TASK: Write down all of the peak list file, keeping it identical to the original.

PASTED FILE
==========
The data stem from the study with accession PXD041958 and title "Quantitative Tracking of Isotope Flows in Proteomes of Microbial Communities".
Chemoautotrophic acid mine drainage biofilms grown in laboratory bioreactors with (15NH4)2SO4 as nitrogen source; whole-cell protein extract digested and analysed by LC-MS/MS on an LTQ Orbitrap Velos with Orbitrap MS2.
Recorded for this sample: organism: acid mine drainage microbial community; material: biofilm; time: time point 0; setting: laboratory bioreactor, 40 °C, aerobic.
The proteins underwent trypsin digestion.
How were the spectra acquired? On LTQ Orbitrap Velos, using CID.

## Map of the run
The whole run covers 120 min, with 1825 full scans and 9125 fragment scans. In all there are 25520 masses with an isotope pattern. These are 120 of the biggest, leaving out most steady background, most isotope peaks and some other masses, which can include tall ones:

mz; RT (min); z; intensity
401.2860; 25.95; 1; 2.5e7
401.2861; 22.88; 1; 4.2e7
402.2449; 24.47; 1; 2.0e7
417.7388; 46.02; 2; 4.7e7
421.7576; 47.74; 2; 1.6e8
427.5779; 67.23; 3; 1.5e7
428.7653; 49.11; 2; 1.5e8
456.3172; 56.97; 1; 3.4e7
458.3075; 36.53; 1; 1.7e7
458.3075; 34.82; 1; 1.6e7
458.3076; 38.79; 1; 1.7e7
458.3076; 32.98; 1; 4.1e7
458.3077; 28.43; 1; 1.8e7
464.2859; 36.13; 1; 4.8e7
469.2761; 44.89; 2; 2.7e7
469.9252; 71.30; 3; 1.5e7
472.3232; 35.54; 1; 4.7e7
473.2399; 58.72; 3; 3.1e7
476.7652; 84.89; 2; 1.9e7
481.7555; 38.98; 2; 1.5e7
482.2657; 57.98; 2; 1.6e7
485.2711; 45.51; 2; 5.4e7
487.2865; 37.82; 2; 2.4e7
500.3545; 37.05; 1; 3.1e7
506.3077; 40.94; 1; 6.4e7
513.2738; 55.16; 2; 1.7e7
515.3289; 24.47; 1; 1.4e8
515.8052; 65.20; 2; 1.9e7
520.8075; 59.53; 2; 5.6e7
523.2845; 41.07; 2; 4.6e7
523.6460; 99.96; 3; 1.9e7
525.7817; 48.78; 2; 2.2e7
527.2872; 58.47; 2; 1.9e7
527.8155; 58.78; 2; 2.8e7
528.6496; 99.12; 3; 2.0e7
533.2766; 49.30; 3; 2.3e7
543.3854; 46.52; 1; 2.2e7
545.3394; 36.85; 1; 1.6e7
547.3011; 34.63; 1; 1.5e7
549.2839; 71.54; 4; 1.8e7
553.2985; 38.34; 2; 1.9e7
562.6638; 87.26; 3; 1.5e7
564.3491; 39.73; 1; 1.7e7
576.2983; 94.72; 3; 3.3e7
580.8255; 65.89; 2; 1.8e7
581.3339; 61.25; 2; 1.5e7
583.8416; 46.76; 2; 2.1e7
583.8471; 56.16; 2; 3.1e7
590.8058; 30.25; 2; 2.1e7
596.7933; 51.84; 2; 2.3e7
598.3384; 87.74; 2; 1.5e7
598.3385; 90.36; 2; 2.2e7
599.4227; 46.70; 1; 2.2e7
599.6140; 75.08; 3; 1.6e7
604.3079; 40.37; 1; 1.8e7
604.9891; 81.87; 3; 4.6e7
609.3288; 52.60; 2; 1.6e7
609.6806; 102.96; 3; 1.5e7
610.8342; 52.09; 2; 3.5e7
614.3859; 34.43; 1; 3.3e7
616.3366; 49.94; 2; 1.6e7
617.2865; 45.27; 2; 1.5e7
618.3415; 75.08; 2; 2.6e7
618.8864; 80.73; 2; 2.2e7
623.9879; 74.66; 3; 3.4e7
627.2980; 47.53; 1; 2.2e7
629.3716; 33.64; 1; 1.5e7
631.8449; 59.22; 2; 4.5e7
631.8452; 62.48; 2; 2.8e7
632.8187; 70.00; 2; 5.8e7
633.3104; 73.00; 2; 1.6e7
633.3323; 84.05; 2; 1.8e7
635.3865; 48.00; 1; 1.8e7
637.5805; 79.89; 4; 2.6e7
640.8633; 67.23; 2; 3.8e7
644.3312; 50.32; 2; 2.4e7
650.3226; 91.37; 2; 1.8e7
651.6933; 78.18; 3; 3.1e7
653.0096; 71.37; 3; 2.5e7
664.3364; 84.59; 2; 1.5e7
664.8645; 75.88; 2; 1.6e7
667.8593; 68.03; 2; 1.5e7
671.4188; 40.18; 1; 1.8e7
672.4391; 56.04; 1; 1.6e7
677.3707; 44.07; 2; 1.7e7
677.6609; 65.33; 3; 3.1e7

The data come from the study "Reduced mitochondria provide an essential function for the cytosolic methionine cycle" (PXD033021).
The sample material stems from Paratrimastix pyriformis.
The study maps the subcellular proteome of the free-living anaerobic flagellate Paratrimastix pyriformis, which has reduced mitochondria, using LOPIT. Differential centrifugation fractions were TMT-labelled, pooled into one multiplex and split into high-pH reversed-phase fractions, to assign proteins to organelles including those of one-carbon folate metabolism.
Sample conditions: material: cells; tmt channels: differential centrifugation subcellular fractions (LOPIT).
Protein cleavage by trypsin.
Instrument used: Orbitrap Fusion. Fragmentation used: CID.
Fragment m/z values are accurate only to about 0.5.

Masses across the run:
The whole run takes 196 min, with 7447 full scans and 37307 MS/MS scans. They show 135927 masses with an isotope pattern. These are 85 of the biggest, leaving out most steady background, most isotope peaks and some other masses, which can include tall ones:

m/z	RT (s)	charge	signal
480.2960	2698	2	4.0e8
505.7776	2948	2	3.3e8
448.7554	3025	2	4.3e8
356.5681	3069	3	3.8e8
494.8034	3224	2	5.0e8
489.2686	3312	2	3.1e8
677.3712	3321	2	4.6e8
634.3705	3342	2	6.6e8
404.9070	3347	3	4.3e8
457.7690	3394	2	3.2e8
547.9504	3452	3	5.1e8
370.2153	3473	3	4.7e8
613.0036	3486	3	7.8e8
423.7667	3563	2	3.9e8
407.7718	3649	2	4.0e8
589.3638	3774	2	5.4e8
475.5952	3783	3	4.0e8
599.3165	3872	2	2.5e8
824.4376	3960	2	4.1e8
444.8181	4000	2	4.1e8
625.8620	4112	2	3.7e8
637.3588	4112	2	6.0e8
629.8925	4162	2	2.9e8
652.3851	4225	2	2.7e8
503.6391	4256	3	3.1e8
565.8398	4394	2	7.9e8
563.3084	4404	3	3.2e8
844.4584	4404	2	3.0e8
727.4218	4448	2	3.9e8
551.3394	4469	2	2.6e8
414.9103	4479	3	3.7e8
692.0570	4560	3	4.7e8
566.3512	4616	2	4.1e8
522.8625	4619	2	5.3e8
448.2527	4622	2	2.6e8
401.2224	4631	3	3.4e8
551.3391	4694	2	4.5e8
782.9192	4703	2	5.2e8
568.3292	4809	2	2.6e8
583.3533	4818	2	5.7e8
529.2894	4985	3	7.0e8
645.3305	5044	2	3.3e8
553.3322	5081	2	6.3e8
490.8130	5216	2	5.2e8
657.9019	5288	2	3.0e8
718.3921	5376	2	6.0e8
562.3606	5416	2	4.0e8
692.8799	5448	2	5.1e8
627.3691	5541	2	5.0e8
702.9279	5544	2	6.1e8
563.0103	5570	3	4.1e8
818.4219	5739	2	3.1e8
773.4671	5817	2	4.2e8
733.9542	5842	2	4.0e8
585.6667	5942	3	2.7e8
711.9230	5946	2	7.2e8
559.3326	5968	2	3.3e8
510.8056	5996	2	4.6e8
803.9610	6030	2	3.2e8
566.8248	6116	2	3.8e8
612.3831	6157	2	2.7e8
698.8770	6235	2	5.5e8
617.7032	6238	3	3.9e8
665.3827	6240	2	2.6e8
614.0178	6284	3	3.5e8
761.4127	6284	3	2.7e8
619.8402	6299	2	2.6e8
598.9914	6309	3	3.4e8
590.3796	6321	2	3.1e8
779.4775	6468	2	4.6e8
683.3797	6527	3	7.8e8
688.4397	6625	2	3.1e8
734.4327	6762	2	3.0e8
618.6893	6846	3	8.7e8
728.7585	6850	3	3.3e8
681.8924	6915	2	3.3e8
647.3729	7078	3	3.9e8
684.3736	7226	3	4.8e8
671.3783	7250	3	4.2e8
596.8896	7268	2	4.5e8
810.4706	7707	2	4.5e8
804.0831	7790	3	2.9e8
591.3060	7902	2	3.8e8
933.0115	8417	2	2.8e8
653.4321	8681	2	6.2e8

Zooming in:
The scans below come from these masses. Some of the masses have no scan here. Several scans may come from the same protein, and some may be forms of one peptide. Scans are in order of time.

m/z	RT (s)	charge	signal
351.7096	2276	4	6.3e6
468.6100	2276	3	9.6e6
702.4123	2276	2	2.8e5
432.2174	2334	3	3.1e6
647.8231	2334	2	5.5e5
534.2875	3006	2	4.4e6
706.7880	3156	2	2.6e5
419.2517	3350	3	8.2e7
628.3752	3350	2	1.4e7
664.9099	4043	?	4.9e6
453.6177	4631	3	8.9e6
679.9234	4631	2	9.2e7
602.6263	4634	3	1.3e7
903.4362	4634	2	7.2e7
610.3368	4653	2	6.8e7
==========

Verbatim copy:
The data stem from the study with accession PXD041958 and title "Quantitative Tracking of Isotope Flows in Proteomes of Microbial Communities".
Chemoautotrophic acid mine drainage biofilms grown in laboratory bioreactors with (15NH4)2SO4 as nitrogen source; whole-cell protein extract digested and analysed by LC-MS/MS on an LTQ Orbitrap Velos with Orbitrap MS2.
Recorded for this sample: organism: acid mine drainage microbial community; material: biofilm; time: time point 0; setting: laboratory bioreactor, 40 °C, aerobic.
The proteins underwent trypsin digestion.
How were the spectra acquired? On LTQ Orbitrap Velos, using CID.

## Map of the run
The whole run covers 120 min, with 1825 full scans and 9125 fragment scans. In all there are 25520 masses with an isotope pattern. These are 120 of the biggest, leaving out most steady background, most isotope peaks and some other masses, which can include tall ones:

mz; RT (min); z; intensity
401.2860; 25.95; 1; 2.5e7
401.2861; 22.88; 1; 4.2e7
402.2449; 24.47; 1; 2.0e7
417.7388; 46.02; 2; 4.7e7
421.7576; 47.74; 2; 1.6e8
427.5779; 67.23; 3; 1.5e7
428.7653; 49.11; 2; 1.5e8
456.3172; 56.97; 1; 3.4e7
458.3075; 36.53; 1; 1.7e7
458.3075; 34.82; 1; 1.6e7
458.3076; 38.79; 1; 1.7e7
458.3076; 32.98; 1; 4.1e7
458.3077; 28.43; 1; 1.8e7
464.2859; 36.13; 1; 4.8e7
469.2761; 44.89; 2; 2.7e7
469.9252; 71.30; 3; 1.5e7
472.3232; 35.54; 1; 4.7e7
473.2399; 58.72; 3; 3.1e7
476.7652; 84.89; 2; 1.9e7
481.7555; 38.98; 2; 1.5e7
482.2657; 57.98; 2; 1.6e7
485.2711; 45.51; 2; 5.4e7
487.2865; 37.82; 2; 2.4e7
500.3545; 37.05; 1; 3.1e7
506.3077; 40.94; 1; 6.4e7
513.2738; 55.16; 2; 1.7e7
515.3289; 24.47; 1; 1.4e8
515.8052; 65.20; 2; 1.9e7
520.8075; 59.53; 2; 5.6e7
523.2845; 41.07; 2; 4.6e7
523.6460; 99.96; 3; 1.9e7
525.7817; 48.78; 2; 2.2e7
527.2872; 58.47; 2; 1.9e7
527.8155; 58.78; 2; 2.8e7
528.6496; 99.12; 3; 2.0e7
533.2766; 49.30; 3; 2.3e7
543.3854; 46.52; 1; 2.2e7
545.3394; 36.85; 1; 1.6e7
547.3011; 34.63; 1; 1.5e7
549.2839; 71.54; 4; 1.8e7
553.2985; 38.34; 2; 1.9e7
562.6638; 87.26; 3; 1.5e7
564.3491; 39.73; 1; 1.7e7
576.2983; 94.72; 3; 3.3e7
580.8255; 65.89; 2; 1.8e7
581.3339; 61.25; 2; 1.5e7
583.8416; 46.76; 2; 2.1e7
583.8471; 56.16; 2; 3.1e7
590.8058; 30.25; 2; 2.1e7
596.7933; 51.84; 2; 2.3e7
598.3384; 87.74; 2; 1.5e7
598.3385; 90.36; 2; 2.2e7
599.4227; 46.70; 1; 2.2e7
599.6140; 75.08; 3; 1.6e7
604.3079; 40.37; 1; 1.8e7
604.9891; 81.87; 3; 4.6e7
609.3288; 52.60; 2; 1.6e7
609.6806; 102.96; 3; 1.5e7
610.8342; 52.09; 2; 3.5e7
614.3859; 34.43; 1; 3.3e7
616.3366; 49.94; 2; 1.6e7
617.2865; 45.27; 2; 1.5e7
618.3415; 75.08; 2; 2.6e7
618.8864; 80.73; 2; 2.2e7
623.9879; 74.66; 3; 3.4e7
627.2980; 47.53; 1; 2.2e7
629.3716; 33.64; 1; 1.5e7
631.8449; 59.22; 2; 4.5e7
631.8452; 62.48; 2; 2.8e7
632.8187; 70.00; 2; 5.8e7
633.3104; 73.00; 2; 1.6e7
633.3323; 84.05; 2; 1.8e7
635.3865; 48.00; 1; 1.8e7
637.5805; 79.89; 4; 2.6e7
640.8633; 67.23; 2; 3.8e7
644.3312; 50.32; 2; 2.4e7
650.3226; 91.37; 2; 1.8e7
651.6933; 78.18; 3; 3.1e7
653.0096; 71.37; 3; 2.5e7
664.3364; 84.59; 2; 1.5e7
664.8645; 75.88; 2; 1.6e7
667.8593; 68.03; 2; 1.5e7
671.4188; 40.18; 1; 1.8e7
672.4391; 56.04; 1; 1.6e7
677.3707; 44.07; 2; 1.7e7
677.6609; 65.33; 3; 3.1e7

The data come from the study "Reduced mitochondria provide an essential function for the cytosolic methionine cycle" (PXD033021).
The sample material stems from Paratrimastix pyriformis.
The study maps the subcellular proteome of the free-living anaerobic flagellate Paratrimastix pyriformis, which has reduced mitochondria, using LOPIT. Differential centrifugation fractions were TMT-labelled, pooled into one multiplex and split into high-pH reversed-phase fractions, to assign proteins to organelles including those of one-carbon folate metabolism.
Sample conditions: material: cells; tmt channels: differential centrifugation subcellular fractions (LOPIT).
Protein cleavage by trypsin.
Instrument used: Orbitrap Fusion. Fragmentation used: CID.
Fragment m/z values are accurate only to about 0.5.

Masses across the run:
The whole run takes 196 min, with 7447 full scans and 37307 MS/MS scans. They show 135927 masses with an isotope pattern. These are 85 of the biggest, leaving out most steady background, most isotope peaks and some other masses, which can include tall ones:

m/z	RT (s)	charge	signal
480.2960	2698	2	4.0e8
505.7776	2948	2	3.3e8
448.7554	3025	2	4.3e8
356.5681	3069	3	3.8e8
494.8034	3224	2	5.0e8
489.2686	3312	2	3.1e8
677.3712	3321	2	4.6e8
634.3705	3342	2	6.6e8
404.9070	3347	3	4.3e8
457.7690	3394	2	3.2e8
547.9504	3452	3	5.1e8
370.2153	3473	3	4.7e8
613.0036	3486	3	7.8e8
423.7667	3563	2	3.9e8
407.7718	3649	2	4.0e8
589.3638	3774	2	5.4e8
475.5952	3783	3	4.0e8
599.3165	3872	2	2.5e8
824.4376	3960	2	4.1e8
444.8181	4000	2	4.1e8
625.8620	4112	2	3.7e8
637.3588	4112	2	6.0e8
629.8925	4162	2	2.9e8
652.3851	4225	2	2.7e8
503.6391	4256	3	3.1e8
565.8398	4394	2	7.9e8
563.3084	4404	3	3.2e8
844.4584	4404	2	3.0e8
727.4218	4448	2	3.9e8
551.3394	4469	2	2.6e8
414.9103	4479	3	3.7e8
692.0570	4560	3	4.7e8
566.3512	4616	2	4.1e8
522.8625	4619	2	5.3e8
448.2527	4622	2	2.6e8
401.2224	4631	3	3.4e8
551.3391	4694	2	4.5e8
782.9192	4703	2	5.2e8
568.3292	4809	2	2.6e8
583.3533	4818	2	5.7e8
529.2894	4985	3	7.0e8
645.3305	5044	2	3.3e8
553.3322	5081	2	6.3e8
490.8130	5216	2	5.2e8
657.9019	5288	2	3.0e8
718.3921	5376	2	6.0e8
562.3606	5416	2	4.0e8
692.8799	5448	2	5.1e8
627.3691	5541	2	5.0e8
702.9279	5544	2	6.1e8
563.0103	5570	3	4.1e8
818.4219	5739	2	3.1e8
773.4671	5817	2	4.2e8
733.9542	5842	2	4.0e8
585.6667	5942	3	2.7e8
711.9230	5946	2	7.2e8
559.3326	5968	2	3.3e8
510.8056	5996	2	4.6e8
803.9610	6030	2	3.2e8
566.8248	6116	2	3.8e8
612.3831	6157	2	2.7e8
698.8770	6235	2	5.5e8
617.7032	6238	3	3.9e8
665.3827	6240	2	2.6e8
614.0178	6284	3	3.5e8
761.4127	6284	3	2.7e8
619.8402	6299	2	2.6e8
598.9914	6309	3	3.4e8
590.3796	6321	2	3.1e8
779.4775	6468	2	4.6e8
683.3797	6527	3	7.8e8
688.4397	6625	2	3.1e8
734.4327	6762	2	3.0e8
618.6893	6846	3	8.7e8
728.7585	6850	3	3.3e8
681.8924	6915	2	3.3e8
647.3729	7078	3	3.9e8
684.3736	7226	3	4.8e8
671.3783	7250	3	4.2e8
596.8896	7268	2	4.5e8
810.4706	7707	2	4.5e8
804.0831	7790	3	2.9e8
591.3060	7902	2	3.8e8
933.0115	8417	2	2.8e8
653.4321	8681	2	6.2e8

Zooming in:
The scans below come from these masses. Some of the masses have no scan here. Several scans may come from the same protein, and some may be forms of one peptide. Scans are in order of time.

m/z	RT (s)	charge	signal
351.7096	2276	4	6.3e6
468.6100	2276	3	9.6e6
702.4123	2276	2	2.8e5
432.2174	2334	3	3.1e6
647.8231	2334	2	5.5e5
534.2875	3006	2	4.4e6
706.7880	3156	2	2.6e5
419.2517	3350	3	8.2e7
628.3752	3350	2	1.4e7
664.9099	4043	?	4.9e6
453.6177	4631	3	8.9e6
679.9234	4631	2	9.2e7
602.6263	4634	3	1.3e7
903.4362	4634	2	7.2e7
610.3368	4653	2	6.8e7